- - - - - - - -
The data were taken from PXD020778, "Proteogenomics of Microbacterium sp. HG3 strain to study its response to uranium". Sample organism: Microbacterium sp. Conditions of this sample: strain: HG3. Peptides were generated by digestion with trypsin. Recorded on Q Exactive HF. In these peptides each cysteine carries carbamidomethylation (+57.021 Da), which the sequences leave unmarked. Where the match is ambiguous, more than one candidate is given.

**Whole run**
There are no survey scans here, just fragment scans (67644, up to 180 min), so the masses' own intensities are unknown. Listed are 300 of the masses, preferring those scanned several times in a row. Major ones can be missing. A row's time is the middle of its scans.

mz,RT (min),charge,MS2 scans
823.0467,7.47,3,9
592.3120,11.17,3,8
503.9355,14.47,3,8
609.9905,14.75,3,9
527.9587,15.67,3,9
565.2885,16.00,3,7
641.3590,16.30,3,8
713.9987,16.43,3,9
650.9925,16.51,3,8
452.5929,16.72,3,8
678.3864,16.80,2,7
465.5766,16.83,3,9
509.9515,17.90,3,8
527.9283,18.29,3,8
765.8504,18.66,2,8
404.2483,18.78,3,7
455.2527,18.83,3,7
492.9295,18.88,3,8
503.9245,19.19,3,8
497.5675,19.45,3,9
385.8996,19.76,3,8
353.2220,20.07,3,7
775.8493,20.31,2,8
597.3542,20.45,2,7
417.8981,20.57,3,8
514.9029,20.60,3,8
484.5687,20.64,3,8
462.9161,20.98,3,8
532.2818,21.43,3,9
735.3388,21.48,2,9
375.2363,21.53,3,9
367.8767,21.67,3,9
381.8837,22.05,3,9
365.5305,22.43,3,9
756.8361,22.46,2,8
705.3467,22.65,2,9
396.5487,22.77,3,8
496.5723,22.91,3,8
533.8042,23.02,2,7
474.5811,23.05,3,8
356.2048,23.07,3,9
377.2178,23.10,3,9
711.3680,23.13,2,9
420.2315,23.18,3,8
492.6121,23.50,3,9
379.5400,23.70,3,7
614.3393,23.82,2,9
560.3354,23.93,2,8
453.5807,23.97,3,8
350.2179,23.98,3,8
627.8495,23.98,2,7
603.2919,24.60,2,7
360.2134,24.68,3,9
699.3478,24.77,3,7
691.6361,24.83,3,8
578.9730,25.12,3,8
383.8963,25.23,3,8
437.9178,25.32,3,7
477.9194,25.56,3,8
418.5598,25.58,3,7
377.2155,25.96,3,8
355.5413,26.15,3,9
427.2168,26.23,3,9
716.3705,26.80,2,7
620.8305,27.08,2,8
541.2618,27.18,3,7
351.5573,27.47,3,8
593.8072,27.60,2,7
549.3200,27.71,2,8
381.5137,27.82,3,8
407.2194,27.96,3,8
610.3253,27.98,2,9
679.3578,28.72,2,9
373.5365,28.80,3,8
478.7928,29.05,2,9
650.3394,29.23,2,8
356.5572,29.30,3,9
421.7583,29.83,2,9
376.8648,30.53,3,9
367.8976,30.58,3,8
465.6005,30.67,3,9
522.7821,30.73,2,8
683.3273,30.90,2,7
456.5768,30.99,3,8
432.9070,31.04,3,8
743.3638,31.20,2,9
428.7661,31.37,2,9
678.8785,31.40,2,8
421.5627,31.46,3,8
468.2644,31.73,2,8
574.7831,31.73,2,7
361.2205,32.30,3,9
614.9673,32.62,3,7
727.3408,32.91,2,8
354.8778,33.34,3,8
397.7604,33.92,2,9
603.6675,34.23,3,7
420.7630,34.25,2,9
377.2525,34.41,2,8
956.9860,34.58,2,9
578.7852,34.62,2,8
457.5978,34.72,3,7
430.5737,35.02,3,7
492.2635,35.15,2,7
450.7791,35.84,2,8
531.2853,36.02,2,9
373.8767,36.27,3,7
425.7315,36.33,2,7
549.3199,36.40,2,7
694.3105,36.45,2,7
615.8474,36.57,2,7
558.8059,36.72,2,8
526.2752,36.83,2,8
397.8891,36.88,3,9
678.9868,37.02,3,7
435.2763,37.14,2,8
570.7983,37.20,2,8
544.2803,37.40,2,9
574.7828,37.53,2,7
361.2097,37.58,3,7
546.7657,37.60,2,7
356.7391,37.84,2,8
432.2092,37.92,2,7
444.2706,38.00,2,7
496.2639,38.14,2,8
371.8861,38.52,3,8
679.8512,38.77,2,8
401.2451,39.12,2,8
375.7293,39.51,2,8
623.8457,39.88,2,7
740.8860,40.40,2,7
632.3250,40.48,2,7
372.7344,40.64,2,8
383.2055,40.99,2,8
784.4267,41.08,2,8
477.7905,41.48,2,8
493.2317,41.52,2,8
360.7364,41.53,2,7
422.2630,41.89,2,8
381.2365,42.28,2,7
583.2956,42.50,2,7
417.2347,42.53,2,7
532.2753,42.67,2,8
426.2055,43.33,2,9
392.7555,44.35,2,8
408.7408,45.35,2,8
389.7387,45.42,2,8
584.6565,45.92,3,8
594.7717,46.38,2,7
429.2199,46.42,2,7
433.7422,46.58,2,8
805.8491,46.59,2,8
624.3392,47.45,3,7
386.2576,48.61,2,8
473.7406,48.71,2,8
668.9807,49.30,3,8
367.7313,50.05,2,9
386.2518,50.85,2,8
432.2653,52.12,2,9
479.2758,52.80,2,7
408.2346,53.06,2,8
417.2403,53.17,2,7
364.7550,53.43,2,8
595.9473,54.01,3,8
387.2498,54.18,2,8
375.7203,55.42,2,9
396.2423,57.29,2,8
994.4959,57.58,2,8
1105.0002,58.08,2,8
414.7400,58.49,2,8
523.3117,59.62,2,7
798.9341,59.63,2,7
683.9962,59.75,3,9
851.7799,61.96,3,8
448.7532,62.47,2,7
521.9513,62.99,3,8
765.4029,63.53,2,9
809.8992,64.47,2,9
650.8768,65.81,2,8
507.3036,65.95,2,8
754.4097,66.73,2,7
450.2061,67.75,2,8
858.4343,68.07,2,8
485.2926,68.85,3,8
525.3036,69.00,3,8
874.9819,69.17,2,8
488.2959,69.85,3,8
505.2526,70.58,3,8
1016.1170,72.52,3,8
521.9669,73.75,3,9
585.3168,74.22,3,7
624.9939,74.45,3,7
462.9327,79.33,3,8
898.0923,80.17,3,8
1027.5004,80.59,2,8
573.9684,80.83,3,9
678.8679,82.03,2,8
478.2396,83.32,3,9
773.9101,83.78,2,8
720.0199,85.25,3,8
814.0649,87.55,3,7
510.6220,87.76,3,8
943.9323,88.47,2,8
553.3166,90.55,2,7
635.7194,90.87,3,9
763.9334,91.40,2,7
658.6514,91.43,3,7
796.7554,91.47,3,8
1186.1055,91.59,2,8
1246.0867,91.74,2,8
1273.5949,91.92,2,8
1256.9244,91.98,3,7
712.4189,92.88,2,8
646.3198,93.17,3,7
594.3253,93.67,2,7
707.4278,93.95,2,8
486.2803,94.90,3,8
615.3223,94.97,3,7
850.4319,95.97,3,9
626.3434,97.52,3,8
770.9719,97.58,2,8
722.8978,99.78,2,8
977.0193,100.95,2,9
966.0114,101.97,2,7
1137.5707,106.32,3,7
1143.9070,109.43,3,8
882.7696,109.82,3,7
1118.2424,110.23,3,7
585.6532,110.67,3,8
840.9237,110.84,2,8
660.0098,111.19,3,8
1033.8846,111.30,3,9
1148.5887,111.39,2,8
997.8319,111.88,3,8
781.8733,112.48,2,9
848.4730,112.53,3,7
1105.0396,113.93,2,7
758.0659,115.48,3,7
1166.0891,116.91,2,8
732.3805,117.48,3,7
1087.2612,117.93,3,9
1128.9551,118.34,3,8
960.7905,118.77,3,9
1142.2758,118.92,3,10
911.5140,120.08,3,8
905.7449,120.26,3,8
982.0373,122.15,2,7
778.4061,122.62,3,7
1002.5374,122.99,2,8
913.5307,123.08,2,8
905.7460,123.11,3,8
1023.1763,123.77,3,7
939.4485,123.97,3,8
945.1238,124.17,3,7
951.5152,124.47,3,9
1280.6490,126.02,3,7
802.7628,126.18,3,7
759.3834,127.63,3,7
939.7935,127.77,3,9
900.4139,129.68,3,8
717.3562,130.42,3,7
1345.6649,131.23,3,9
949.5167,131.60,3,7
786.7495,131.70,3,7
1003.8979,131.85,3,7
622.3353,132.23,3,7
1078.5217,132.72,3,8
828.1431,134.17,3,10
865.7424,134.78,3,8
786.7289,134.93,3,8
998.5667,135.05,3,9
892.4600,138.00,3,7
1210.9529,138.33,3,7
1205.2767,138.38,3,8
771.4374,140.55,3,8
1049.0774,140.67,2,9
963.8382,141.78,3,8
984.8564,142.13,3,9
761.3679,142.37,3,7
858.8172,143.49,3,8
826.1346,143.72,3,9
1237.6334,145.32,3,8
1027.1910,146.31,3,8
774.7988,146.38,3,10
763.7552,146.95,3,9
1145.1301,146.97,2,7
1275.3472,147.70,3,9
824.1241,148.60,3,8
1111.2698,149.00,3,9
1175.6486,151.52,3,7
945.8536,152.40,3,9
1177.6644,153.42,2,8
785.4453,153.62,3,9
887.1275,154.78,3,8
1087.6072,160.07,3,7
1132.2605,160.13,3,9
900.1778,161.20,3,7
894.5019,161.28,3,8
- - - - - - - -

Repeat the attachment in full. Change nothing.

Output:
The data were taken from PXD020778, "Proteogenomics of Microbacterium sp. HG3 strain to study its response to uranium". Sample organism: Microbacterium sp. Conditions of this sample: strain: HG3. Peptides were generated by digestion with trypsin. Recorded on Q Exactive HF. In these peptides each cysteine carries carbamidomethylation (+57.021 Da), which the sequences leave unmarked. Where the match is ambiguous, more than one candidate is given.

**Whole run**
There are no survey scans here, just fragment scans (67644, up to 180 min), so the masses' own intensities are unknown. Listed are 300 of the masses, preferring those scanned several times in a row. Major ones can be missing. A row's time is the middle of its scans.

mz,RT (min),charge,MS2 scans
823.0467,7.47,3,9
592.3120,11.17,3,8
503.9355,14.47,3,8
609.9905,14.75,3,9
527.9587,15.67,3,9
565.2885,16.00,3,7
641.3590,16.30,3,8
713.9987,16.43,3,9
650.9925,16.51,3,8
452.5929,16.72,3,8
678.3864,16.80,2,7
465.5766,16.83,3,9
509.9515,17.90,3,8
527.9283,18.29,3,8
765.8504,18.66,2,8
404.2483,18.78,3,7
455.2527,18.83,3,7
492.9295,18.88,3,8
503.9245,19.19,3,8
497.5675,19.45,3,9
385.8996,19.76,3,8
353.2220,20.07,3,7
775.8493,20.31,2,8
597.3542,20.45,2,7
417.8981,20.57,3,8
514.9029,20.60,3,8
484.5687,20.64,3,8
462.9161,20.98,3,8
532.2818,21.43,3,9
735.3388,21.48,2,9
375.2363,21.53,3,9
367.8767,21.67,3,9
381.8837,22.05,3,9
365.5305,22.43,3,9
756.8361,22.46,2,8
705.3467,22.65,2,9
396.5487,22.77,3,8
496.5723,22.91,3,8
533.8042,23.02,2,7
474.5811,23.05,3,8
356.2048,23.07,3,9
377.2178,23.10,3,9
711.3680,23.13,2,9
420.2315,23.18,3,8
492.6121,23.50,3,9
379.5400,23.70,3,7
614.3393,23.82,2,9
560.3354,23.93,2,8
453.5807,23.97,3,8
350.2179,23.98,3,8
627.8495,23.98,2,7
603.2919,24.60,2,7
360.2134,24.68,3,9
699.3478,24.77,3,7
691.6361,24.83,3,8
578.9730,25.12,3,8
383.8963,25.23,3,8
437.9178,25.32,3,7
477.9194,25.56,3,8
418.5598,25.58,3,7
377.2155,25.96,3,8
355.5413,26.15,3,9
427.2168,26.23,3,9
716.3705,26.80,2,7
620.8305,27.08,2,8
541.2618,27.18,3,7
351.5573,27.47,3,8
593.8072,27.60,2,7
549.3200,27.71,2,8
381.5137,27.82,3,8
407.2194,27.96,3,8
610.3253,27.98,2,9
679.3578,28.72,2,9
373.5365,28.80,3,8
478.7928,29.05,2,9
650.3394,29.23,2,8
356.5572,29.30,3,9
421.7583,29.83,2,9
376.8648,30.53,3,9
367.8976,30.58,3,8
465.6005,30.67,3,9
522.7821,30.73,2,8
683.3273,30.90,2,7
456.5768,30.99,3,8
432.9070,31.04,3,8
743.3638,31.20,2,9
428.7661,31.37,2,9
678.8785,31.40,2,8
421.5627,31.46,3,8
468.2644,31.73,2,8
574.7831,31.73,2,7
361.2205,32.30,3,9
614.9673,32.62,3,7
727.3408,32.91,2,8
354.8778,33.34,3,8
397.7604,33.92,2,9
603.6675,34.23,3,7
420.7630,34.25,2,9
377.2525,34.41,2,8
956.9860,34.58,2,9
578.7852,34.62,2,8
457.5978,34.72,3,7
430.5737,35.02,3,7
492.2635,35.15,2,7
450.7791,35.84,2,8
531.2853,36.02,2,9
373.8767,36.27,3,7
425.7315,36.33,2,7
549.3199,36.40,2,7
694.3105,36.45,2,7
615.8474,36.57,2,7
558.8059,36.72,2,8
526.2752,36.83,2,8
397.8891,36.88,3,9
678.9868,37.02,3,7
435.2763,37.14,2,8
570.7983,37.20,2,8
544.2803,37.40,2,9
574.7828,37.53,2,7
361.2097,37.58,3,7
546.7657,37.60,2,7
356.7391,37.84,2,8
432.2092,37.92,2,7
444.2706,38.00,2,7
496.2639,38.14,2,8
371.8861,38.52,3,8
679.8512,38.77,2,8
401.2451,39.12,2,8
375.7293,39.51,2,8
623.8457,39.88,2,7
740.8860,40.40,2,7
632.3250,40.48,2,7
372.7344,40.64,2,8
383.2055,40.99,2,8
784.4267,41.08,2,8
477.7905,41.48,2,8
493.2317,41.52,2,8
360.7364,41.53,2,7
422.2630,41.89,2,8
381.2365,42.28,2,7
583.2956,42.50,2,7
417.2347,42.53,2,7
532.2753,42.67,2,8
426.2055,43.33,2,9
392.7555,44.35,2,8
408.7408,45.35,2,8
389.7387,45.42,2,8
584.6565,45.92,3,8
594.7717,46.38,2,7
429.2199,46.42,2,7
433.7422,46.58,2,8
805.8491,46.59,2,8
624.3392,47.45,3,7
386.2576,48.61,2,8
473.7406,48.71,2,8
668.9807,49.30,3,8
367.7313,50.05,2,9
386.2518,50.85,2,8
432.2653,52.12,2,9
479.2758,52.80,2,7
408.2346,53.06,2,8
417.2403,53.17,2,7
364.7550,53.43,2,8
595.9473,54.01,3,8
387.2498,54.18,2,8
375.7203,55.42,2,9
396.2423,57.29,2,8
994.4959,57.58,2,8
1105.0002,58.08,2,8
414.7400,58.49,2,8
523.3117,59.62,2,7
798.9341,59.63,2,7
683.9962,59.75,3,9
851.7799,61.96,3,8
448.7532,62.47,2,7
521.9513,62.99,3,8
765.4029,63.53,2,9
809.8992,64.47,2,9
650.8768,65.81,2,8
507.3036,65.95,2,8
754.4097,66.73,2,7
450.2061,67.75,2,8
858.4343,68.07,2,8
485.2926,68.85,3,8
525.3036,69.00,3,8
874.9819,69.17,2,8
488.2959,69.85,3,8
505.2526,70.58,3,8
1016.1170,72.52,3,8
521.9669,73.75,3,9
585.3168,74.22,3,7
624.9939,74.45,3,7
462.9327,79.33,3,8
898.0923,80.17,3,8
1027.5004,80.59,2,8
573.9684,80.83,3,9
678.8679,82.03,2,8
478.2396,83.32,3,9
773.9101,83.78,2,8
720.0199,85.25,3,8
814.0649,87.55,3,7
510.6220,87.76,3,8
943.9323,88.47,2,8
553.3166,90.55,2,7
635.7194,90.87,3,9
763.9334,91.40,2,7
658.6514,91.43,3,7
796.7554,91.47,3,8
1186.1055,91.59,2,8
1246.0867,91.74,2,8
1273.5949,91.92,2,8
1256.9244,91.98,3,7
712.4189,92.88,2,8
646.3198,93.17,3,7
594.3253,93.67,2,7
707.4278,93.95,2,8
486.2803,94.90,3,8
615.3223,94.97,3,7
850.4319,95.97,3,9
626.3434,97.52,3,8
770.9719,97.58,2,8
722.8978,99.78,2,8
977.0193,100.95,2,9
966.0114,101.97,2,7
1137.5707,106.32,3,7
1143.9070,109.43,3,8
882.7696,109.82,3,7
1118.2424,110.23,3,7
585.6532,110.67,3,8
840.9237,110.84,2,8
660.0098,111.19,3,8
1033.8846,111.30,3,9
1148.5887,111.39,2,8
997.8319,111.88,3,8
781.8733,112.48,2,9
848.4730,112.53,3,7
1105.0396,113.93,2,7
758.0659,115.48,3,7
1166.0891,116.91,2,8
732.3805,117.48,3,7
1087.2612,117.93,3,9
1128.9551,118.34,3,8
960.7905,118.77,3,9
1142.2758,118.92,3,10
911.5140,120.08,3,8
905.7449,120.26,3,8
982.0373,122.15,2,7
778.4061,122.62,3,7
1002.5374,122.99,2,8
913.5307,123.08,2,8
905.7460,123.11,3,8
1023.1763,123.77,3,7
939.4485,123.97,3,8
945.1238,124.17,3,7
951.5152,124.47,3,9
1280.6490,126.02,3,7
802.7628,126.18,3,7
759.3834,127.63,3,7
939.7935,127.77,3,9
900.4139,129.68,3,8
717.3562,130.42,3,7
1345.6649,131.23,3,9
949.5167,131.60,3,7
786.7495,131.70,3,7
1003.8979,131.85,3,7
622.3353,132.23,3,7
1078.5217,132.72,3,8
828.1431,134.17,3,10
865.7424,134.78,3,8
786.7289,134.93,3,8
998.5667,135.05,3,9
892.4600,138.00,3,7
1210.9529,138.33,3,7
1205.2767,138.38,3,8
771.4374,140.55,3,8
1049.0774,140.67,2,9
963.8382,141.78,3,8
984.8564,142.13,3,9
761.3679,142.37,3,7
858.8172,143.49,3,8
826.1346,143.72,3,9
1237.6334,145.32,3,8
1027.1910,146.31,3,8
774.7988,146.38,3,10
763.7552,146.95,3,9
1145.1301,146.97,2,7
1275.3472,147.70,3,9
824.1241,148.60,3,8
1111.2698,149.00,3,9
1175.6486,151.52,3,7
945.8536,152.40,3,9
1177.6644,153.42,2,8
785.4453,153.62,3,9
887.1275,154.78,3,8
1087.6072,160.07,3,7
1132.2605,160.13,3,9
900.1778,161.20,3,7
894.5019,161.28,3,8